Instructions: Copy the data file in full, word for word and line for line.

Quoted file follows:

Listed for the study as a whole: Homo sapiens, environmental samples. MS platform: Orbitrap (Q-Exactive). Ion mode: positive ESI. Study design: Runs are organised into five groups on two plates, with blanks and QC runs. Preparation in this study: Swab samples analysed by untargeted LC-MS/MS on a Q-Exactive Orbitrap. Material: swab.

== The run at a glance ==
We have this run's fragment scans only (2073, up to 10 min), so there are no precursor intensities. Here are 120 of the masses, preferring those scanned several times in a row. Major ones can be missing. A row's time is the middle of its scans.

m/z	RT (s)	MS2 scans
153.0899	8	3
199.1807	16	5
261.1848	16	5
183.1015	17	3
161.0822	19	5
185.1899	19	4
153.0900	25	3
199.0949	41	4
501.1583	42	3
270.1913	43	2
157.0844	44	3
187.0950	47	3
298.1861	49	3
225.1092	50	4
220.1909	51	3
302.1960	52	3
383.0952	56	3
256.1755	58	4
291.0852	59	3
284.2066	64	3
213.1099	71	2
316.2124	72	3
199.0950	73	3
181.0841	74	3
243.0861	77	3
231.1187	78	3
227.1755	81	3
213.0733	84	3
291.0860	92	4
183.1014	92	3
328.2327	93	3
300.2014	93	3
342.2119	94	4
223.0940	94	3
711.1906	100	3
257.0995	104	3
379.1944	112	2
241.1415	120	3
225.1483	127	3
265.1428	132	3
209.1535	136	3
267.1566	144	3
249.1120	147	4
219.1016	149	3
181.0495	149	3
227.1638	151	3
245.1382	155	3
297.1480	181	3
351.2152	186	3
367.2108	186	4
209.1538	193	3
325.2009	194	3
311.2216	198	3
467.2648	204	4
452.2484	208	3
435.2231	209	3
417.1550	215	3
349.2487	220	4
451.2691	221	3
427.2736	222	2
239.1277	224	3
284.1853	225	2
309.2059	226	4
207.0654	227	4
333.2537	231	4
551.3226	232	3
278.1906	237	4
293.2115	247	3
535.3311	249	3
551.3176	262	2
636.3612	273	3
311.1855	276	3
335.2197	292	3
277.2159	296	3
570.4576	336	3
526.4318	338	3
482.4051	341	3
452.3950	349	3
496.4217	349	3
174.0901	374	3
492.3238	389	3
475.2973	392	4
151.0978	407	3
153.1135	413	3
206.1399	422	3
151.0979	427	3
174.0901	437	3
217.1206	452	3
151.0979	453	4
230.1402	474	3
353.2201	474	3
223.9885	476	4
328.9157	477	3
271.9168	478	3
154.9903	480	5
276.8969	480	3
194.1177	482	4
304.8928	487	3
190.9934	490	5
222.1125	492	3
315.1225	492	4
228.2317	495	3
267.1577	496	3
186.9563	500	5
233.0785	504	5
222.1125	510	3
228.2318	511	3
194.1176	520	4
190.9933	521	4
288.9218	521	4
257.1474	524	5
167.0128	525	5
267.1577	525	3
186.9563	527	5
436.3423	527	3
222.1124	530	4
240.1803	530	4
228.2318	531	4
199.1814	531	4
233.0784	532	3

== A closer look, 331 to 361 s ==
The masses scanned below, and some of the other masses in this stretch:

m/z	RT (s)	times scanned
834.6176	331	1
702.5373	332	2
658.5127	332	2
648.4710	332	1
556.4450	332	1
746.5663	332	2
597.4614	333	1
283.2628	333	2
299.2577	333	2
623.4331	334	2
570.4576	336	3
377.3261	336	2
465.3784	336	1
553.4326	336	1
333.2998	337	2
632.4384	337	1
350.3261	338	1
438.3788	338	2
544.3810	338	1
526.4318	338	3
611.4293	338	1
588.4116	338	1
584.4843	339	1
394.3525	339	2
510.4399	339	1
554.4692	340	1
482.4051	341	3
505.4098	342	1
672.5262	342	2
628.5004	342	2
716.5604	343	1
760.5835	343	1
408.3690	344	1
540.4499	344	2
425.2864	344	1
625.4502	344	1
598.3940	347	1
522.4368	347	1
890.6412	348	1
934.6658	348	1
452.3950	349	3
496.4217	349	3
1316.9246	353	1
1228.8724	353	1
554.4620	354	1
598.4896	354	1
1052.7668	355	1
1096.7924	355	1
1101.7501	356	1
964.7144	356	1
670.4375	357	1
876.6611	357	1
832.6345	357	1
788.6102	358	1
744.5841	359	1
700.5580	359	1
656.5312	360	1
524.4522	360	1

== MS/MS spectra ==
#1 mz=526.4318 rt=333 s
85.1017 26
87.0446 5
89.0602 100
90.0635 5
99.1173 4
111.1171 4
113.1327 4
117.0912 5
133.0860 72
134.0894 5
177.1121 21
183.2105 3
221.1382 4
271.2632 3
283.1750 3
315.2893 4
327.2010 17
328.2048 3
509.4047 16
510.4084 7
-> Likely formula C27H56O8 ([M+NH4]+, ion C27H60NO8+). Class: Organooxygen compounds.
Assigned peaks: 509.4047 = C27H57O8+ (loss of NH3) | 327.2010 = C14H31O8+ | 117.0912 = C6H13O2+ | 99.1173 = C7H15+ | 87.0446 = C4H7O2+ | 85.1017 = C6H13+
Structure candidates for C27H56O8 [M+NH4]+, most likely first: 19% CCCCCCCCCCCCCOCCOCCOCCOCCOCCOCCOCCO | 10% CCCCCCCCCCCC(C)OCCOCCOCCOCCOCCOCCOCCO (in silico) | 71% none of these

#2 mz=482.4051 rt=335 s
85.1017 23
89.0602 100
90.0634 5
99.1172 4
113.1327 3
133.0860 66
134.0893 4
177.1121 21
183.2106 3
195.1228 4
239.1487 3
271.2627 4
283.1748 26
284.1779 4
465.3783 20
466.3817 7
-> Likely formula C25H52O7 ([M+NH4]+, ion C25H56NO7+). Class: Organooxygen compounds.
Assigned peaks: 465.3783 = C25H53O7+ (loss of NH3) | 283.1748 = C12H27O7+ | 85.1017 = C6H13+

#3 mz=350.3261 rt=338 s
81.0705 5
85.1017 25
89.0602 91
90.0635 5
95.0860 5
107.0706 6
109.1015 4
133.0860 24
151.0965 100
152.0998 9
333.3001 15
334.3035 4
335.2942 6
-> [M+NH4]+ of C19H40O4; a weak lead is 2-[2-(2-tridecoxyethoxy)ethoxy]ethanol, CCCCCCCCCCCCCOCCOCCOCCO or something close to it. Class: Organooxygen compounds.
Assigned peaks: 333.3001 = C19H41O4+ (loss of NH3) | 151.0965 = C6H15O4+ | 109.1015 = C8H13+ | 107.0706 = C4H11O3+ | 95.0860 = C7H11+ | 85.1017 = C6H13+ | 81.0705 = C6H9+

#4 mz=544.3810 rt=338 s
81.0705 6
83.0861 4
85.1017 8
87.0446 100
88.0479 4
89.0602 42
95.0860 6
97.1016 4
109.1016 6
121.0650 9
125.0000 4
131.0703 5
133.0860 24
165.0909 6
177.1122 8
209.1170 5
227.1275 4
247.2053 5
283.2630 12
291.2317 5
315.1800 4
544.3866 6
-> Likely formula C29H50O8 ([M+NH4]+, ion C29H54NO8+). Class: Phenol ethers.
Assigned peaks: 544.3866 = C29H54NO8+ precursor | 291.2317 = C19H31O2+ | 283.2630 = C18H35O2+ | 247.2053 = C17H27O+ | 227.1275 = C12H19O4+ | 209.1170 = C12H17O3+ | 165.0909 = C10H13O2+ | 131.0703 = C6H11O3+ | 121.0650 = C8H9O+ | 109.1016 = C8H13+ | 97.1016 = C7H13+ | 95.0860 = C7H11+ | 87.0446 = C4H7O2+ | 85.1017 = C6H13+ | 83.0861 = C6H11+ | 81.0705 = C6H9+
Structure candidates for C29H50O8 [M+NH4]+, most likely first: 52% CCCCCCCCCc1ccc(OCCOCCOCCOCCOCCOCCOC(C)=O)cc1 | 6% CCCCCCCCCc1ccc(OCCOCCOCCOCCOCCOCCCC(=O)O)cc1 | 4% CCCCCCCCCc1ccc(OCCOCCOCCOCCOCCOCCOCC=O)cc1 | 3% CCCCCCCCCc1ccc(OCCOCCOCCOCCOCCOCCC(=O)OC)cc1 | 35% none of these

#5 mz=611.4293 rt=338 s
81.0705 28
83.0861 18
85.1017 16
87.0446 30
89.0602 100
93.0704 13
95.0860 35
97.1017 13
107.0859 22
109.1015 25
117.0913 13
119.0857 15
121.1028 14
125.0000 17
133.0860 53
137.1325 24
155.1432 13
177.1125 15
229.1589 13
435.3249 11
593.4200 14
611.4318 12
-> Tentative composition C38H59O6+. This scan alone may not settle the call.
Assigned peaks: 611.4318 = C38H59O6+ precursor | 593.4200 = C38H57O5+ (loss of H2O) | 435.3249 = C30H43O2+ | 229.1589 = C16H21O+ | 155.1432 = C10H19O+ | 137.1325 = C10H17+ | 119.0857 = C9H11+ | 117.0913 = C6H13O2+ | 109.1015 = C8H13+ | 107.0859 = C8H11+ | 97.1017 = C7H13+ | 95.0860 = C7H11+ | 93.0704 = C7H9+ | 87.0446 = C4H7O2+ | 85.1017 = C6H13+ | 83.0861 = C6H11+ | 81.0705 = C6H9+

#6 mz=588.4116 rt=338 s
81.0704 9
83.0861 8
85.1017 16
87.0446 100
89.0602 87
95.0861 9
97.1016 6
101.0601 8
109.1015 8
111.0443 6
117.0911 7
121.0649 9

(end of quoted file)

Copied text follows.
Listed for the study as a whole: Homo sapiens, environmental samples. MS platform: Orbitrap (Q-Exactive). Ion mode: positive ESI. Study design: Runs are organised into five groups on two plates, with blanks and QC runs. Preparation in this study: Swab samples analysed by untargeted LC-MS/MS on a Q-Exactive Orbitrap. Material: swab.

== The run at a glance ==
We have this run's fragment scans only (2073, up to 10 min), so there are no precursor intensities. Here are 120 of the masses, preferring those scanned several times in a row. Major ones can be missing. A row's time is the middle of its scans.

m/z	RT (s)	MS2 scans
153.0899	8	3
199.1807	16	5
261.1848	16	5
183.1015	17	3
161.0822	19	5
185.1899	19	4
153.0900	25	3
199.0949	41	4
501.1583	42	3
270.1913	43	2
157.0844	44	3
187.0950	47	3
298.1861	49	3
225.1092	50	4
220.1909	51	3
302.1960	52	3
383.0952	56	3
256.1755	58	4
291.0852	59	3
284.2066	64	3
213.1099	71	2
316.2124	72	3
199.0950	73	3
181.0841	74	3
243.0861	77	3
231.1187	78	3
227.1755	81	3
213.0733	84	3
291.0860	92	4
183.1014	92	3
328.2327	93	3
300.2014	93	3
342.2119	94	4
223.0940	94	3
711.1906	100	3
257.0995	104	3
379.1944	112	2
241.1415	120	3
225.1483	127	3
265.1428	132	3
209.1535	136	3
267.1566	144	3
249.1120	147	4
219.1016	149	3
181.0495	149	3
227.1638	151	3
245.1382	155	3
297.1480	181	3
351.2152	186	3
367.2108	186	4
209.1538	193	3
325.2009	194	3
311.2216	198	3
467.2648	204	4
452.2484	208	3
435.2231	209	3
417.1550	215	3
349.2487	220	4
451.2691	221	3
427.2736	222	2
239.1277	224	3
284.1853	225	2
309.2059	226	4
207.0654	227	4
333.2537	231	4
551.3226	232	3
278.1906	237	4
293.2115	247	3
535.3311	249	3
551.3176	262	2
636.3612	273	3
311.1855	276	3
335.2197	292	3
277.2159	296	3
570.4576	336	3
526.4318	338	3
482.4051	341	3
452.3950	349	3
496.4217	349	3
174.0901	374	3
492.3238	389	3
475.2973	392	4
151.0978	407	3
153.1135	413	3
206.1399	422	3
151.0979	427	3
174.0901	437	3
217.1206	452	3
151.0979	453	4
230.1402	474	3
353.2201	474	3
223.9885	476	4
328.9157	477	3
271.9168	478	3
154.9903	480	5
276.8969	480	3
194.1177	482	4
304.8928	487	3
190.9934	490	5
222.1125	492	3
315.1225	492	4
228.2317	495	3
267.1577	496	3
186.9563	500	5
233.0785	504	5
222.1125	510	3
228.2318	511	3
194.1176	520	4
190.9933	521	4
288.9218	521	4
257.1474	524	5
167.0128	525	5
267.1577	525	3
186.9563	527	5
436.3423	527	3
222.1124	530	4
240.1803	530	4
228.2318	531	4
199.1814	531	4
233.0784	532	3

== A closer look, 331 to 361 s ==
The masses scanned below, and some of the other masses in this stretch:

m/z	RT (s)	times scanned
834.6176	331	1
702.5373	332	2
658.5127	332	2
648.4710	332	1
556.4450	332	1
746.5663	332	2
597.4614	333	1
283.2628	333	2
299.2577	333	2
623.4331	334	2
570.4576	336	3
377.3261	336	2
465.3784	336	1
553.4326	336	1
333.2998	337	2
632.4384	337	1
350.3261	338	1
438.3788	338	2
544.3810	338	1
526.4318	338	3
611.4293	338	1
588.4116	338	1
584.4843	339	1
394.3525	339	2
510.4399	339	1
554.4692	340	1
482.4051	341	3
505.4098	342	1
672.5262	342	2
628.5004	342	2
716.5604	343	1
760.5835	343	1
408.3690	344	1
540.4499	344	2
425.2864	344	1
625.4502	344	1
598.3940	347	1
522.4368	347	1
890.6412	348	1
934.6658	348	1
452.3950	349	3
496.4217	349	3
1316.9246	353	1
1228.8724	353	1
554.4620	354	1
598.4896	354	1
1052.7668	355	1
1096.7924	355	1
1101.7501	356	1
964.7144	356	1
670.4375	357	1
876.6611	357	1
832.6345	357	1
788.6102	358	1
744.5841	359	1
700.5580	359	1
656.5312	360	1
524.4522	360	1

== MS/MS spectra ==
#1 mz=526.4318 rt=333 s
85.1017 26
87.0446 5
89.0602 100
90.0635 5
99.1173 4
111.1171 4
113.1327 4
117.0912 5
133.0860 72
134.0894 5
177.1121 21
183.2105 3
221.1382 4
271.2632 3
283.1750 3
315.2893 4
327.2010 17
328.2048 3
509.4047 16
510.4084 7
-> Likely formula C27H56O8 ([M+NH4]+, ion C27H60NO8+). Class: Organooxygen compounds.
Assigned peaks: 509.4047 = C27H57O8+ (loss of NH3) | 327.2010 = C14H31O8+ | 117.0912 = C6H13O2+ | 99.1173 = C7H15+ | 87.0446 = C4H7O2+ | 85.1017 = C6H13+
Structure candidates for C27H56O8 [M+NH4]+, most likely first: 19% CCCCCCCCCCCCCOCCOCCOCCOCCOCCOCCOCCO | 10% CCCCCCCCCCCC(C)OCCOCCOCCOCCOCCOCCOCCO (in silico) | 71% none of these

#2 mz=482.4051 rt=335 s
85.1017 23
89.0602 100
90.0634 5
99.1172 4
113.1327 3
133.0860 66
134.0893 4
177.1121 21
183.2106 3
195.1228 4
239.1487 3
271.2627 4
283.1748 26
284.1779 4
465.3783 20
466.3817 7
-> Likely formula C25H52O7 ([M+NH4]+, ion C25H56NO7+). Class: Organooxygen compounds.
Assigned peaks: 465.3783 = C25H53O7+ (loss of NH3) | 283.1748 = C12H27O7+ | 85.1017 = C6H13+

#3 mz=350.3261 rt=338 s
81.0705 5
85.1017 25
89.0602 91
90.0635 5
95.0860 5
107.0706 6
109.1015 4
133.0860 24
151.0965 100
152.0998 9
333.3001 15
334.3035 4
335.2942 6
-> [M+NH4]+ of C19H40O4; a weak lead is 2-[2-(2-tridecoxyethoxy)ethoxy]ethanol, CCCCCCCCCCCCCOCCOCCOCCO or something close to it. Class: Organooxygen compounds.
Assigned peaks: 333.3001 = C19H41O4+ (loss of NH3) | 151.0965 = C6H15O4+ | 109.1015 = C8H13+ | 107.0706 = C4H11O3+ | 95.0860 = C7H11+ | 85.1017 = C6H13+ | 81.0705 = C6H9+

#4 mz=544.3810 rt=338 s
81.0705 6
83.0861 4
85.1017 8
87.0446 100
88.0479 4
89.0602 42
95.0860 6
97.1016 4
109.1016 6
121.0650 9
125.0000 4
131.0703 5
133.0860 24
165.0909 6
177.1122 8
209.1170 5
227.1275 4
247.2053 5
283.2630 12
291.2317 5
315.1800 4
544.3866 6
-> Likely formula C29H50O8 ([M+NH4]+, ion C29H54NO8+). Class: Phenol ethers.
Assigned peaks: 544.3866 = C29H54NO8+ precursor | 291.2317 = C19H31O2+ | 283.2630 = C18H35O2+ | 247.2053 = C17H27O+ | 227.1275 = C12H19O4+ | 209.1170 = C12H17O3+ | 165.0909 = C10H13O2+ | 131.0703 = C6H11O3+ | 121.0650 = C8H9O+ | 109.1016 = C8H13+ | 97.1016 = C7H13+ | 95.0860 = C7H11+ | 87.0446 = C4H7O2+ | 85.1017 = C6H13+ | 83.0861 = C6H11+ | 81.0705 = C6H9+
Structure candidates for C29H50O8 [M+NH4]+, most likely first: 52% CCCCCCCCCc1ccc(OCCOCCOCCOCCOCCOCCOC(C)=O)cc1 | 6% CCCCCCCCCc1ccc(OCCOCCOCCOCCOCCOCCCC(=O)O)cc1 | 4% CCCCCCCCCc1ccc(OCCOCCOCCOCCOCCOCCOCC=O)cc1 | 3% CCCCCCCCCc1ccc(OCCOCCOCCOCCOCCOCCC(=O)OC)cc1 | 35% none of these

#5 mz=611.4293 rt=338 s
81.0705 28
83.0861 18
85.1017 16
87.0446 30
89.0602 100
93.0704 13
95.0860 35
97.1017 13
107.0859 22
109.1015 25
117.0913 13
119.0857 15
121.1028 14
125.0000 17
133.0860 53
137.1325 24
155.1432 13
177.1125 15
229.1589 13
435.3249 11
593.4200 14
611.4318 12
-> Tentative composition C38H59O6+. This scan alone may not settle the call.
Assigned peaks: 611.4318 = C38H59O6+ precursor | 593.4200 = C38H57O5+ (loss of H2O) | 435.3249 = C30H43O2+ | 229.1589 = C16H21O+ | 155.1432 = C10H19O+ | 137.1325 = C10H17+ | 119.0857 = C9H11+ | 117.0913 = C6H13O2+ | 109.1015 = C8H13+ | 107.0859 = C8H11+ | 97.1017 = C7H13+ | 95.0860 = C7H11+ | 93.0704 = C7H9+ | 87.0446 = C4H7O2+ | 85.1017 = C6H13+ | 83.0861 = C6H11+ | 81.0705 = C6H9+

#6 mz=588.4116 rt=338 s
81.0704 9
83.0861 8
85.1017 16
87.0446 100
89.0602 87
95.0861 9
97.1016 6
101.0601 8
109.1015 8
111.0443 6
117.0911 7
121.0649 9